WorldSkills Australia is set to introduce Health and Social Care categories to the competition next year so Australia can compete on the world stage in 2024.

This is the first time Health & Social Care and VETiS Health Care Assistant will be included in the Australian competition – formally recognising the sector’s status and importance to Australia’s workforce fabric.

This month the Human Services Skills Organisation (HSSO) is helping to send an Australian delegate to the WorldSkills competition in France to observe the international competition and assess how our inaugural national competition, to be held next August, should be fine-tuned.

Human Services Skills Organisation CEO Jodi Schmidt said she was delighted healthcare was now included in the esteemed competition.

“A skilled health and human services workforce is critical to Australia’s future,” she said.

“The HSSO is proud to be a sponsor of the new category to celebrate, support and showcase the depth of skills required for this line of work.

“The inclusion of healthcare and social care in the competition accurately reflects both the importance of skilled workers in the sector and its vital place in the Australian economy”.

The Gordon TAFE’s Business Manager of Nursing and Aged Care, Michelle Milroy, has been selected to go to France (Oct 19 – 22) to be both an international judge and observer of the competition.

Ms Milroy said the competition would be run in much the same way assessments are done within Registered Training Organisations for health qualifications. The competitor is given a patient scenario and is assessed and given points against a set of criteria as to how they respond and what actions are taken.

Ms Milroy said at a competition level, students in both skills perform critical tasks of a healthcare worker. They are assessed on their capabilities, but also a range of other skills, such communication, problem-solving, empathy and creativity.

Ms Milroy said while health and social care had been included in the competition internationally for many years, it was exciting Australia would now join the ranks.

“I am really excited to be going to France to see for myself how the skill is contested at an international level”, she said. “How do our nurses stack up against others from around the world? Do they perform the same tasks? Do they perform it in the same way? These are the things I am excited to understand.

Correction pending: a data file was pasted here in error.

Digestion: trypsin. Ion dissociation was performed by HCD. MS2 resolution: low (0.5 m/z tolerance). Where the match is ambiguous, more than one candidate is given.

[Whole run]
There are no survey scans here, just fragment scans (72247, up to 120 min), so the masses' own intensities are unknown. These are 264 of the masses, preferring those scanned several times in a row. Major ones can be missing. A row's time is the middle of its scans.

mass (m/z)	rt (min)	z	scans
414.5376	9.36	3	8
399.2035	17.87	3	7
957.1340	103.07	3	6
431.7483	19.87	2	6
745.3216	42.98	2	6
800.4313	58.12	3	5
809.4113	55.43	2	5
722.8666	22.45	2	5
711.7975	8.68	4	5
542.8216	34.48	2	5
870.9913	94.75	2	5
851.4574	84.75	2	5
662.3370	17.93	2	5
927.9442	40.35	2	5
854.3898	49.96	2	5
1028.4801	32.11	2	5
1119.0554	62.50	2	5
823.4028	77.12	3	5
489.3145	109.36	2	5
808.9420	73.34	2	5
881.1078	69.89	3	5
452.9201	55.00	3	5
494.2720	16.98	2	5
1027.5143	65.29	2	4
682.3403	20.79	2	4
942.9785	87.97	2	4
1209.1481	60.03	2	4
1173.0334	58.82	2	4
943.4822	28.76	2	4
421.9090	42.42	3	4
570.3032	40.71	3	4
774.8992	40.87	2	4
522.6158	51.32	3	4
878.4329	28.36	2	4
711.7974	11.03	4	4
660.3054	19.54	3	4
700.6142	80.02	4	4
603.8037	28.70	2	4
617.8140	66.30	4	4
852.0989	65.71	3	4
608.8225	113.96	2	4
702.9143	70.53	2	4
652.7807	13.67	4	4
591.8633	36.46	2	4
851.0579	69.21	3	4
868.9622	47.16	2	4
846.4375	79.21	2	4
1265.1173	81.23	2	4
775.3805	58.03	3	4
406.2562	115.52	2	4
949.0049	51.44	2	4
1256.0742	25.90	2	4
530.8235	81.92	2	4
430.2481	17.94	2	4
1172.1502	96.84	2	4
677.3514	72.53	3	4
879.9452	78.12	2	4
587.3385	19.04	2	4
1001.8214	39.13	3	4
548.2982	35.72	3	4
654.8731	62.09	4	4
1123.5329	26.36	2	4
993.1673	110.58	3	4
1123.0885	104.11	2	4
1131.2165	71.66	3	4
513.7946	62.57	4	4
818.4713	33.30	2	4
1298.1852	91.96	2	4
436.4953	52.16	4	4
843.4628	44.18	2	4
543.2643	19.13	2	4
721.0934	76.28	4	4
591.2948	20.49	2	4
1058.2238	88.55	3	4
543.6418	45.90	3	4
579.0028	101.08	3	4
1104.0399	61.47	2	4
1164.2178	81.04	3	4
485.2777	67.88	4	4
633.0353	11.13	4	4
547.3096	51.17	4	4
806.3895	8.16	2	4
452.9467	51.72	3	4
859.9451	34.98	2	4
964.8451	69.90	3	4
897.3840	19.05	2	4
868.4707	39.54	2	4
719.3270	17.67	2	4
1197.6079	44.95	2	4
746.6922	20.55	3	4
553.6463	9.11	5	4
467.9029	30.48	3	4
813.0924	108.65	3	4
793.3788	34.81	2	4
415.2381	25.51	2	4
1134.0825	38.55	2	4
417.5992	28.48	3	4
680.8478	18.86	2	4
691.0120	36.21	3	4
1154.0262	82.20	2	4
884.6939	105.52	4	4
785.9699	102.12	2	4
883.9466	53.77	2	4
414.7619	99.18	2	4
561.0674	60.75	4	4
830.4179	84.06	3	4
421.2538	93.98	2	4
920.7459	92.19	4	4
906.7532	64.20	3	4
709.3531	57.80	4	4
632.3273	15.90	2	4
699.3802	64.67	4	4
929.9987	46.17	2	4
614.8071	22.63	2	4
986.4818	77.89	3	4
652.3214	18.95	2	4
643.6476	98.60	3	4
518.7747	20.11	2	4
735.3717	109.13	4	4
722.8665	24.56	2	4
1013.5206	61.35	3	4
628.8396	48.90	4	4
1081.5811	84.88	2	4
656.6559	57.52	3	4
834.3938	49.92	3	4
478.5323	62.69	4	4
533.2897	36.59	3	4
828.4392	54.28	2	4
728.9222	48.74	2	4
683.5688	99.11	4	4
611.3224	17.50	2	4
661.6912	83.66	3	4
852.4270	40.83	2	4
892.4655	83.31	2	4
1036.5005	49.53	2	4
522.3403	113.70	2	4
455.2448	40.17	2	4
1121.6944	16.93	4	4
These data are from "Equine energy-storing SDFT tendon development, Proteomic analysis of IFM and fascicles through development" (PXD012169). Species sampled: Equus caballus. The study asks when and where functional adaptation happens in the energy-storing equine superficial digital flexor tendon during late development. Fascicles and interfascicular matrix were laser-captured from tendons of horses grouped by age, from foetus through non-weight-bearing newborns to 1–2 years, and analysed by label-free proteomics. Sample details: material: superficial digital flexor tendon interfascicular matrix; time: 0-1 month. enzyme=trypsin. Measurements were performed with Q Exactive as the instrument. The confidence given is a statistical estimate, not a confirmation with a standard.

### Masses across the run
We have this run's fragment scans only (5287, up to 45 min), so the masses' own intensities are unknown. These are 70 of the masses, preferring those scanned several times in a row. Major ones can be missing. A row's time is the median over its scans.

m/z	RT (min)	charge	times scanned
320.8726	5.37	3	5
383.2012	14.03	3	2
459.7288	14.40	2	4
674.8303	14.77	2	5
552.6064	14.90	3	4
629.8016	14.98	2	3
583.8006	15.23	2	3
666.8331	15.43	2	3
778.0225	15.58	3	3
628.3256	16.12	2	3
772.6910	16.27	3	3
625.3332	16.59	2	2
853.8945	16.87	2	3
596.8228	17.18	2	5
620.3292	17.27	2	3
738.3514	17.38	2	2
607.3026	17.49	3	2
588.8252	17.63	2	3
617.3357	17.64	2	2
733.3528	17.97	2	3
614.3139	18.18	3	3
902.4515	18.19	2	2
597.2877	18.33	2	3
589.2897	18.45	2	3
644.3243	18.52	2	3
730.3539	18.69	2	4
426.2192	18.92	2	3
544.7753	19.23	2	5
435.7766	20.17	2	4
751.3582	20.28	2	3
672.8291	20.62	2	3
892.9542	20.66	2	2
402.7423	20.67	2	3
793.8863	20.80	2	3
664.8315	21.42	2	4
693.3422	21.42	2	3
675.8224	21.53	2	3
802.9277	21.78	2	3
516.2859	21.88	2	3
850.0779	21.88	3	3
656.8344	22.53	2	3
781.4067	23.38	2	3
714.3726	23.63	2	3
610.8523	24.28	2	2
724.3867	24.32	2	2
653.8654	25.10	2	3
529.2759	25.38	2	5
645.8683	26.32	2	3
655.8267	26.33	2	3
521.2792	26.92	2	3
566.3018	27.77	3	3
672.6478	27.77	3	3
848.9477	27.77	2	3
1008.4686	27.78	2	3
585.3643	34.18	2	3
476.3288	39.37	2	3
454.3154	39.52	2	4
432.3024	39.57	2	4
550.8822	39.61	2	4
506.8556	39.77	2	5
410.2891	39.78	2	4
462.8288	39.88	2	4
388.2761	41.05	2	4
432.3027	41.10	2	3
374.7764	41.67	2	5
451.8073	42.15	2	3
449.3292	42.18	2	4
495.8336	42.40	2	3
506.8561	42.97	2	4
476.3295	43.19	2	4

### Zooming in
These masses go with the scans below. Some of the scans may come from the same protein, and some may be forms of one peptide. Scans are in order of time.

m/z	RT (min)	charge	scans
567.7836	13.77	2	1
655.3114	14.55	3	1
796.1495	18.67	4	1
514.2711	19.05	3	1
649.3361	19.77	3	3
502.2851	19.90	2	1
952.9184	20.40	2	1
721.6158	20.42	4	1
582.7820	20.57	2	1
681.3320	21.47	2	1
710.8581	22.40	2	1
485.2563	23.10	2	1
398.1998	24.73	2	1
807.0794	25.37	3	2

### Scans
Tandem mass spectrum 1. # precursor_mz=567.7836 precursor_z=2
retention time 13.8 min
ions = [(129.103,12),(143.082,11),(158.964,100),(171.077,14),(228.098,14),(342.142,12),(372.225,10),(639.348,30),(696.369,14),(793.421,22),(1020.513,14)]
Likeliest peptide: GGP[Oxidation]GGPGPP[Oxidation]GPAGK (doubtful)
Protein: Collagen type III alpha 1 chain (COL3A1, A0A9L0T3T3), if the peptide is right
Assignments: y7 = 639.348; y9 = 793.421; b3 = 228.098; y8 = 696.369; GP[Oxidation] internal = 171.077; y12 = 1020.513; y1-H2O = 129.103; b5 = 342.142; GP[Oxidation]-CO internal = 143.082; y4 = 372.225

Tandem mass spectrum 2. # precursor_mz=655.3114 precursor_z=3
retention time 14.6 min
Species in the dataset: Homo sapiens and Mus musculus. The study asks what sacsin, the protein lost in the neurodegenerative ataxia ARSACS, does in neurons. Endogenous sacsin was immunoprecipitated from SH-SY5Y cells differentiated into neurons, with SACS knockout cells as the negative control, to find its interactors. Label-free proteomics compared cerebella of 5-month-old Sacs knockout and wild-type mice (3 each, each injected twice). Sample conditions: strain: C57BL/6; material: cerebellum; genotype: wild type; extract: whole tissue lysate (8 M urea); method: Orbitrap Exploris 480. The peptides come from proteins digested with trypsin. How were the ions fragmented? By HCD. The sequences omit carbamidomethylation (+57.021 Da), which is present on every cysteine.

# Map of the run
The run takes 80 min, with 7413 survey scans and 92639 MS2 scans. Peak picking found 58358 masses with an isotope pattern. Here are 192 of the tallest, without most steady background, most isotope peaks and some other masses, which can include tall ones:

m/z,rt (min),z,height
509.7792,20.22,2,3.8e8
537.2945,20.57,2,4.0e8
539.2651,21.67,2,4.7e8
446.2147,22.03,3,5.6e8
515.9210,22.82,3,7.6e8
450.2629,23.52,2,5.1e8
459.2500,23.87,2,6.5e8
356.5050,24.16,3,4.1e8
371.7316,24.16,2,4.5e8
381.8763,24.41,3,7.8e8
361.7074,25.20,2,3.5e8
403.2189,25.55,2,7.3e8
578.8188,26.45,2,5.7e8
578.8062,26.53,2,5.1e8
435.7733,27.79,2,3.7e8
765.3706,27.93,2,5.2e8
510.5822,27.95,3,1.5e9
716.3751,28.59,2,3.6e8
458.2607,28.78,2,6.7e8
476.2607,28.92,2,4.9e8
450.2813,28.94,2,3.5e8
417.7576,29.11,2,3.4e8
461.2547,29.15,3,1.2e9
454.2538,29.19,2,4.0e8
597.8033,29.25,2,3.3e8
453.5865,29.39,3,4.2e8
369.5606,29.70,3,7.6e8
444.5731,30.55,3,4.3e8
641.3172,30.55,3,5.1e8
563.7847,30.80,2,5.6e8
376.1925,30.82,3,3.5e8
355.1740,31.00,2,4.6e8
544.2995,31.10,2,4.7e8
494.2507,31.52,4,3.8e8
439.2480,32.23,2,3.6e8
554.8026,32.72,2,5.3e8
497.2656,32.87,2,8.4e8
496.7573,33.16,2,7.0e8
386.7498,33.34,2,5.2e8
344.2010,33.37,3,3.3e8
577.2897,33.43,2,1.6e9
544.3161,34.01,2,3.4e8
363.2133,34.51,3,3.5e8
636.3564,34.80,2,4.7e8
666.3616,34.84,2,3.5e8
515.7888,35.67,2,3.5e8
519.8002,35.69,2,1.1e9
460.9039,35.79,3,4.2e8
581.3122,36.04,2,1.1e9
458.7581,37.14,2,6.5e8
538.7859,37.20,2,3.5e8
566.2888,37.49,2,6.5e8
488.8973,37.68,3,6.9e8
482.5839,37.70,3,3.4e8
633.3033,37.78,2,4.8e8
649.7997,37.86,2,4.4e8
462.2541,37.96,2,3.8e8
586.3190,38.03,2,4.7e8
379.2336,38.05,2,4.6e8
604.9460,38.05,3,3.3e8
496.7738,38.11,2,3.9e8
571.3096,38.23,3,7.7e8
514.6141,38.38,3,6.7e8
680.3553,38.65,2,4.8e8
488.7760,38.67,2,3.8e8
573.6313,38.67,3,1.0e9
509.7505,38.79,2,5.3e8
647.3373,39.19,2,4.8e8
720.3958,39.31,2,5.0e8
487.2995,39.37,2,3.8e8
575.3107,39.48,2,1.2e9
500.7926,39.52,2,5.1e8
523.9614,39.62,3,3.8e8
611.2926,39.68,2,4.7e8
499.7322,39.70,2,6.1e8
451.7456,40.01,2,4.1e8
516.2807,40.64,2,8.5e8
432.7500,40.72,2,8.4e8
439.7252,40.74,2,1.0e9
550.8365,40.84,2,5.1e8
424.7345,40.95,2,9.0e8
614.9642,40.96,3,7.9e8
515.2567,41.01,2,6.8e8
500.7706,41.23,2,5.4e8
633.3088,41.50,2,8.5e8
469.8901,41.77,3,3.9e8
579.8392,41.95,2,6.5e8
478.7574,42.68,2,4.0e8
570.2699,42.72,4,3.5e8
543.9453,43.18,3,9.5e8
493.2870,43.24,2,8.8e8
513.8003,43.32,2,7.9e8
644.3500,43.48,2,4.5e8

“This is also a fantastic opportunity to showcase to industry the talented nursing and healthcare workers we have in this country.

“It also provides a stellar pathway to recognise these talented professional as outstanding individuals. It enables them to explore their boundaries and expand their horizons on a national and, hopefully, international platform.”

Worldskills Australia CEO Trevor Schwenke said expanding the competition was an exciting evolution for the organisation.

Mr Schwenke said the Health & Social Care skill covered the essential skills of a Diploma nurse in a variety of different contexts and environments including: hospitals, the patient’s home, day care, as well as residential and nursing homes.

Similarly, the VETiS Health Care Assistant skill covers the essential skills of a health services assistant, which is someone who supports health care professionals. It can involve direct or indirect supervision by an Allied Health professional and can include following therapeutic interventions or programs designed for patient care.

“The pandemic has highlighted to us all how vital our healthcare workers are, and we believe by launching these new skills as part of the competition, we’ll help to foster excellence in this critical industry and help attract people to seek out these fulfilling careers.”